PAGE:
Species of January: The Bengal Tiger

I had been saving this particular species of tetrapod for my final blog post, and now that time has come. Recently I accepted an internship at the Center Of Science and Industry in Columbus, so I will be ending my work here at the Tetrapod Collection. As my time here comes to an end, I’d like to finish by writing about my favorite tetrapod species.

Growing up to 6 feet in length and weighing up to 500 lbs, the Bengal Tiger (Panther tigris tigris) is, without question, one of the most majestic and regal animals on this planet. Different tiger species can be found in different parts of Asia but the Bengal Tiger is found primarily in India and some areas of neighboring Bangladesh. Tigers are the largest cats in the world and have a distinct roar that can be heard

A tiger skull that we have here in the Tetrapod Collection.

A tiger skull that we have here in the Tetrapod Collection.

from two miles away. Tigers are known for their distinctive striped coats and, like our fingerprints, no two tigers have the same pattern of stripes. The tiger’s stripes are used to break up the tiger’s shape against the shadows of the mangrove forests in which they live. When tigers hunt, they will get in very close and use a quick fatal pounce to deliver a crushing bite to their prey. An adult tiger can eat up to 60 pounds of meat in one night, and will usually bury whatever it can’t finish in order to come back to it later. Tigers are fiercely territorial and unlike lions (who live and hunt in a large pride) tigers live, hunt, and rear offspring alone. Female tigers give birth to two to six cubs and raise them for two to three years before the young are kicked out and must find territory ranges of their own. To learn more facts about the Bengal Tiger, feel free to visit the National Geographic’s website.

It pains me dearly to say that all subspecies of tiger are endangered. At the beginning of the 20th century there were eight subspecies, but they have now been reduced to five. There are many reasons for the tiger’s place on the endangered species list, the primary being poachers illegally selling the tiger’s body parts for use in Traditional Chinese Medicine. However, other threats such as habitat loss have also caused tiger numbers to shrink.

Yet another reason for the reduction in tiger numbers has received some attention lately. Loss of prey items has always been a large concern in tiger population, but a new paper by Bhattarai et al (2012) explores a different aspect of this problem. In much of the range, tigers often live in the same habitat and compete for food with their cousin the Leopard (Panthera pardus). In India, this isn’t much of a problem because tigers like to hunt larger prey items while the leopards prefer to hunt smaller prey items. However, due to increased human activity in the area, larger prey species are vanishing which means that tigers now must resort to hunting prey species that the leopard would usually hunt. This lack of food will often cause the big cats to hunt livestock, which brings tigers and leopards into conflict with humans. The researchers stress that larger prey species must be protected to help the tigers and leopards go back to their normal feeding patterns so as to reduce inter-species competition and conflict with humans.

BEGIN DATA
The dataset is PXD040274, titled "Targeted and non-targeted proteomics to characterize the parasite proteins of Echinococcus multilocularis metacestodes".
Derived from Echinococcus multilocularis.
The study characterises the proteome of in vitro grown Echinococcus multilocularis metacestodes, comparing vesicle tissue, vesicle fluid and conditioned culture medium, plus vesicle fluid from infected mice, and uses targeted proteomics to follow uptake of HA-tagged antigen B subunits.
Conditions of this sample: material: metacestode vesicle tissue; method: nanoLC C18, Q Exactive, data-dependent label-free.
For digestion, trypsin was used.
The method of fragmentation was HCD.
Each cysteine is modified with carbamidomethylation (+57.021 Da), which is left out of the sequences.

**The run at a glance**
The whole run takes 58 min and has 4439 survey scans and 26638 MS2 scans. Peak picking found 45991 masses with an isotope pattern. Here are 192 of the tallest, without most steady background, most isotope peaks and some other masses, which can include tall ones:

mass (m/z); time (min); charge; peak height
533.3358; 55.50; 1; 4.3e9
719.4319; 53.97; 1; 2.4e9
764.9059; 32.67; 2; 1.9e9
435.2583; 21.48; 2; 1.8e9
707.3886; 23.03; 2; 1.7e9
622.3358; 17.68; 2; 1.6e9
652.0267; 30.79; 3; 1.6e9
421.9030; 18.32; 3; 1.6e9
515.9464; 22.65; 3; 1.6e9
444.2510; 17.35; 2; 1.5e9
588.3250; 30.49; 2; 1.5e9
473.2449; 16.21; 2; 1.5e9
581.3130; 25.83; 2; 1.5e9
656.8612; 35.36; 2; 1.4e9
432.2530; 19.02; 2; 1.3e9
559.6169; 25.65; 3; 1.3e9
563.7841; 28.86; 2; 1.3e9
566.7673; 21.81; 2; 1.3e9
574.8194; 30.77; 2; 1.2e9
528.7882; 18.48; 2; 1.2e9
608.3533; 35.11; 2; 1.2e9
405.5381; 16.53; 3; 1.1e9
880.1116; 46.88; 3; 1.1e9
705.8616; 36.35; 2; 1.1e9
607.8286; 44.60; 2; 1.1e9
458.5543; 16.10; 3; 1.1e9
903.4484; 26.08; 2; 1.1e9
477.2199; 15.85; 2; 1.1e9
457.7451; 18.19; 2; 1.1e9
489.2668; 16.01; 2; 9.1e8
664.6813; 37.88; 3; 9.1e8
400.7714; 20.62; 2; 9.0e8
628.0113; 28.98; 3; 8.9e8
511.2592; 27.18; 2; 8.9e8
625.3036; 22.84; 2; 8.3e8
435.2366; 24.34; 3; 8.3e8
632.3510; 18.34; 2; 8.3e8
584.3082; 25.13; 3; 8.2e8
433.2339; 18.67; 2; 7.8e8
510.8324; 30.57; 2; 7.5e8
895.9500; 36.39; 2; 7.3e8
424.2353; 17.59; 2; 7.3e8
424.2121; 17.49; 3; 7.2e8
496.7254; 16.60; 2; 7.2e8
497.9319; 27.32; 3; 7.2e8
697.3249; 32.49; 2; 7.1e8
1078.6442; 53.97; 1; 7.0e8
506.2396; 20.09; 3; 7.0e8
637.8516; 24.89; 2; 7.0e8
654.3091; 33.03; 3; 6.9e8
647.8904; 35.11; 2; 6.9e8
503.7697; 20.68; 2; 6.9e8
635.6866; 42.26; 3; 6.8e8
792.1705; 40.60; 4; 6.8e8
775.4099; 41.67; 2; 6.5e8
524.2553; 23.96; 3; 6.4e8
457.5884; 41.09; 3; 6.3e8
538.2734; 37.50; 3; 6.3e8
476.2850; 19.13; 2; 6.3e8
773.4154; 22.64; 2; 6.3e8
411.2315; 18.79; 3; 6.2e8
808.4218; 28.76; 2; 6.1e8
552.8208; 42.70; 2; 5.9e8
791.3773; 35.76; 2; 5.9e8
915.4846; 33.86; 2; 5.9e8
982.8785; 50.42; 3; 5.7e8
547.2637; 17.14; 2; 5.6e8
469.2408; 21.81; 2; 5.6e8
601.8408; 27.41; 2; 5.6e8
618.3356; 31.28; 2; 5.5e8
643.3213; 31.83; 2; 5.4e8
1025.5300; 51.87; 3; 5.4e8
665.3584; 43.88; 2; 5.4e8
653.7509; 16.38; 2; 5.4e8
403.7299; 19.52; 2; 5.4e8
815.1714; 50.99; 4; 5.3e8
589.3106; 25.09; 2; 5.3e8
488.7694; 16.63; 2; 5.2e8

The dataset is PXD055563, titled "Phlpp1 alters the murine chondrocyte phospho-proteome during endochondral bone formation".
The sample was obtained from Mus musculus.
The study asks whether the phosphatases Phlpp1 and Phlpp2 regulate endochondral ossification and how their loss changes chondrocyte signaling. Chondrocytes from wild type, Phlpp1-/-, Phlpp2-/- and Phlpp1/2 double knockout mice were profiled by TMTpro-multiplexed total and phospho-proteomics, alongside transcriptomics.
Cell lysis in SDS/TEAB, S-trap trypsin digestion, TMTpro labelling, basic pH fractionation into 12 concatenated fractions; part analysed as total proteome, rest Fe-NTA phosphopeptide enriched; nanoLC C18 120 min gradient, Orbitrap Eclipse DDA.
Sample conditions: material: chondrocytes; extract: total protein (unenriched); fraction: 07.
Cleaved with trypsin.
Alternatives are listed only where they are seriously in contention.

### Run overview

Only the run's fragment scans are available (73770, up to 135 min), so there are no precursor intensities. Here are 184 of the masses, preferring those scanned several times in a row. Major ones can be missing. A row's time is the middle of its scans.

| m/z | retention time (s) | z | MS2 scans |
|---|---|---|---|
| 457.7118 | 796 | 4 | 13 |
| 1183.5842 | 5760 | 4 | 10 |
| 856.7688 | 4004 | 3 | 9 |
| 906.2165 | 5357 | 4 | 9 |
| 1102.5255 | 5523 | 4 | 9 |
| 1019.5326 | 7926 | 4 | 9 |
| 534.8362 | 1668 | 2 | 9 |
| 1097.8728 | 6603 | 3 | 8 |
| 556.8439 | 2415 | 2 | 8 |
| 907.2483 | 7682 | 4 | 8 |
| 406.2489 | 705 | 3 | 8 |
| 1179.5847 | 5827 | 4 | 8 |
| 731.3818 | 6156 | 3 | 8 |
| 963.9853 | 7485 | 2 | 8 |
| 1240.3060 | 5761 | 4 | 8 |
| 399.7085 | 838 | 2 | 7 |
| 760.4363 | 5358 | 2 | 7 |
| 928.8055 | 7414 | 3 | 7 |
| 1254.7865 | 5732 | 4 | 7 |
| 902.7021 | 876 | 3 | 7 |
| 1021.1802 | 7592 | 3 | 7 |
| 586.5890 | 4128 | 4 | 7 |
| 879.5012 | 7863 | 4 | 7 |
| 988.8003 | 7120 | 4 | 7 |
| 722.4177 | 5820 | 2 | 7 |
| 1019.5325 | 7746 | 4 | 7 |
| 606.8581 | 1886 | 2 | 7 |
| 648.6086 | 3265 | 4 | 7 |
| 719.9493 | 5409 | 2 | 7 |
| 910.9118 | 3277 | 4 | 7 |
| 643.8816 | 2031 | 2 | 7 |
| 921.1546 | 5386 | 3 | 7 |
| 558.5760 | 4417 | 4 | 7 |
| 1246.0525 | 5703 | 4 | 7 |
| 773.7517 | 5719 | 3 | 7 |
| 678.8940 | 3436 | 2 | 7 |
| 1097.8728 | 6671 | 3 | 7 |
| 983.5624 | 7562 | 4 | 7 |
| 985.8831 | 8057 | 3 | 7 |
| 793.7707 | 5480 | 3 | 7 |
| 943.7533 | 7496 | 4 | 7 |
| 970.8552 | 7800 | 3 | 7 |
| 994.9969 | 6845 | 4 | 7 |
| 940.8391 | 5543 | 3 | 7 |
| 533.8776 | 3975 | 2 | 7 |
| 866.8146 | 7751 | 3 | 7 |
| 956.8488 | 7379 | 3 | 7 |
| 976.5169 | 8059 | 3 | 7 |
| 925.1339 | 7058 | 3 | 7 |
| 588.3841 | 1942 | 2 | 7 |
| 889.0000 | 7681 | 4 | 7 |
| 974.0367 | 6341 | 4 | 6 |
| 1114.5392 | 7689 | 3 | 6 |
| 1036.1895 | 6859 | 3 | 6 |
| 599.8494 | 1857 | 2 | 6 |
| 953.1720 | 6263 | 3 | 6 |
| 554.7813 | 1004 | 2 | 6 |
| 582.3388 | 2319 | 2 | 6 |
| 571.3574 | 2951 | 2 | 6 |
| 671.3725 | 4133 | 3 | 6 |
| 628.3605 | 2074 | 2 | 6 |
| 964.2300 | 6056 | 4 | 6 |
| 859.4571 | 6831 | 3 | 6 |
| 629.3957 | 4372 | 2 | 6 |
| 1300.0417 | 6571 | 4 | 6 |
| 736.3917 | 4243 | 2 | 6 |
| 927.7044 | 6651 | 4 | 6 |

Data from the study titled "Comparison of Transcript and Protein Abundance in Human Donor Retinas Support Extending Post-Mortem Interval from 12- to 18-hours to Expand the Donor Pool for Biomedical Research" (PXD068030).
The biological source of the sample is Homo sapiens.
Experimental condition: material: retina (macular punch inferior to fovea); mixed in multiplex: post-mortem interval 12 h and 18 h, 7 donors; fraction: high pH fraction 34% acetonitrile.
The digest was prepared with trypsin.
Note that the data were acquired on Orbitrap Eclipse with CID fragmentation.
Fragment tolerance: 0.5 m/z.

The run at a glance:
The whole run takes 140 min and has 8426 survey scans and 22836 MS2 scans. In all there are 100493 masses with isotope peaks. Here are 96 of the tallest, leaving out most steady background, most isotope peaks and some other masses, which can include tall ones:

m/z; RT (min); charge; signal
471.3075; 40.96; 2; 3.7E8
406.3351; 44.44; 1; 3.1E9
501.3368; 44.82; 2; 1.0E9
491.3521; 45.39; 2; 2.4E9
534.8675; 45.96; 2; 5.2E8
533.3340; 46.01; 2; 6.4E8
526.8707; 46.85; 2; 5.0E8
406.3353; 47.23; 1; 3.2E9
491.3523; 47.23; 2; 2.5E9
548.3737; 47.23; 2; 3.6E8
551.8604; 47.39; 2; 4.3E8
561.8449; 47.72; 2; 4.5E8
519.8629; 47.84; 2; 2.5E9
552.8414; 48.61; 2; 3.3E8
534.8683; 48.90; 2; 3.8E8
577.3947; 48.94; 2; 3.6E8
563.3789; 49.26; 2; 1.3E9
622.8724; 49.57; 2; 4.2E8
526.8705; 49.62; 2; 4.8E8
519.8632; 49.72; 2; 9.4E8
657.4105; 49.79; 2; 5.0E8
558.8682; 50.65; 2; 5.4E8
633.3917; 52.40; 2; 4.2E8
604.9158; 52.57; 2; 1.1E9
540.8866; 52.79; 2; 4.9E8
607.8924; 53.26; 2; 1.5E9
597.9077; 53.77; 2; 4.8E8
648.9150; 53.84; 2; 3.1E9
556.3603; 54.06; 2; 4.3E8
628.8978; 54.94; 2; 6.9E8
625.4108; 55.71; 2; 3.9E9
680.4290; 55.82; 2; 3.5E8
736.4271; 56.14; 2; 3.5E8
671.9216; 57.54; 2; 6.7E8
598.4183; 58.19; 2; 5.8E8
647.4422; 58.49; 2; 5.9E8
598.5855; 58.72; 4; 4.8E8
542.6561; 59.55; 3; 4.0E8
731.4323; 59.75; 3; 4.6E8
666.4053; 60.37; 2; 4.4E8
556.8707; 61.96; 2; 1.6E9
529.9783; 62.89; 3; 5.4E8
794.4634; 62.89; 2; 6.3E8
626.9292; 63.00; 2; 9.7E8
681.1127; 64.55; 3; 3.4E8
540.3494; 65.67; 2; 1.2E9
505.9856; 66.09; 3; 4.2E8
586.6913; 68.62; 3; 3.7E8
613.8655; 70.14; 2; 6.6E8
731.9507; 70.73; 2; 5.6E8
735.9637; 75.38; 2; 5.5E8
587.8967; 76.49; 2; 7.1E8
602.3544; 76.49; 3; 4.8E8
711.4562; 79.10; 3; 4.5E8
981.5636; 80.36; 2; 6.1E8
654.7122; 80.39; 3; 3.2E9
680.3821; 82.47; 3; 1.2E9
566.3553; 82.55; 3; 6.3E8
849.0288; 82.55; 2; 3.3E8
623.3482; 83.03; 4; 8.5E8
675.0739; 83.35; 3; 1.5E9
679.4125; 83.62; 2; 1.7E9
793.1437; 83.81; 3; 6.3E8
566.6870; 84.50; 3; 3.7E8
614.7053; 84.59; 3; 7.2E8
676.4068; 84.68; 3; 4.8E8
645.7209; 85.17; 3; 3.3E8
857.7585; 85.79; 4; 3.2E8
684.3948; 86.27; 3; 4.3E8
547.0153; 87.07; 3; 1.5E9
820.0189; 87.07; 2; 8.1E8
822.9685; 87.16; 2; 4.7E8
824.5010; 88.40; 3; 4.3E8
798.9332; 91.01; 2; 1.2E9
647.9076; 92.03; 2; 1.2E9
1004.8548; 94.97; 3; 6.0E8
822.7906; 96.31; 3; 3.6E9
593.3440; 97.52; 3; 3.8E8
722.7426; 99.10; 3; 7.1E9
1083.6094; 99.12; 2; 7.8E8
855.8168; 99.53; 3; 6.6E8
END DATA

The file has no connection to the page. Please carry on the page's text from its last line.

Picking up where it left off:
Few other big cats come close to matching the tiger’s enormous strength and majestic beauty. None of the other species of big cat is as critically endangered as the tiger is and there are many projects currently underway attempting to increase, or even double the tiger’s population. Talks with the Indian government and a protected tiger pathway into neighboring Bhutan are among some of the ideas being discussed to help protect this beautiful animal. The World Wildlife Fund’s website lists several ways to action for you to help save tigers. Their struggle to survive in the modern world is reflected in the problems all endangered species face. So if we can save the Bengal Tiger, then there may be hope for other species teetering on the edge of existence.

 

I’d like to say thank you to everyone who has read my posts. It has been a pleasure and an honor to expand this blog with fresh stories and new feature. I’d like to believe at my posts were educational and entertaining. From here on out, OSU undergraduate and Tetrapod Volunteer Abby Miller, will be taking over as editor of the blog. May she entertain and enlighten you as much as hope that I have. Thank you.

References

“Bengal Tiger, Bengal Tiger Pictures, Bengal Tiger Facts – National Geographic.” National Geographic. http://animals.nationalgeographic.com/animals/mammals/bengal-tiger/

“Leopard, Leopard Pictures, Leopard Facts – National Geographic.” National Geographic.

http://animals.nationalgeographic.com/animals/mammals/leopard/

Bhattarai, B. P., Kindlmann P. 2012 Interactions between Bengal Tiger (Panthera tigris) and Leopard (Panthera pardus): Implications for Their Conservation. Biodiversity and Conservation 21, 2075-2094.

http://link.springer.com/article/10.1007/s10531-012-0298-y/fulltext.html

“Bengal Tiger.” WorldWildlife.org. World Wildlife Fund. http://www.worldwildlife.org/species/bengal-tiger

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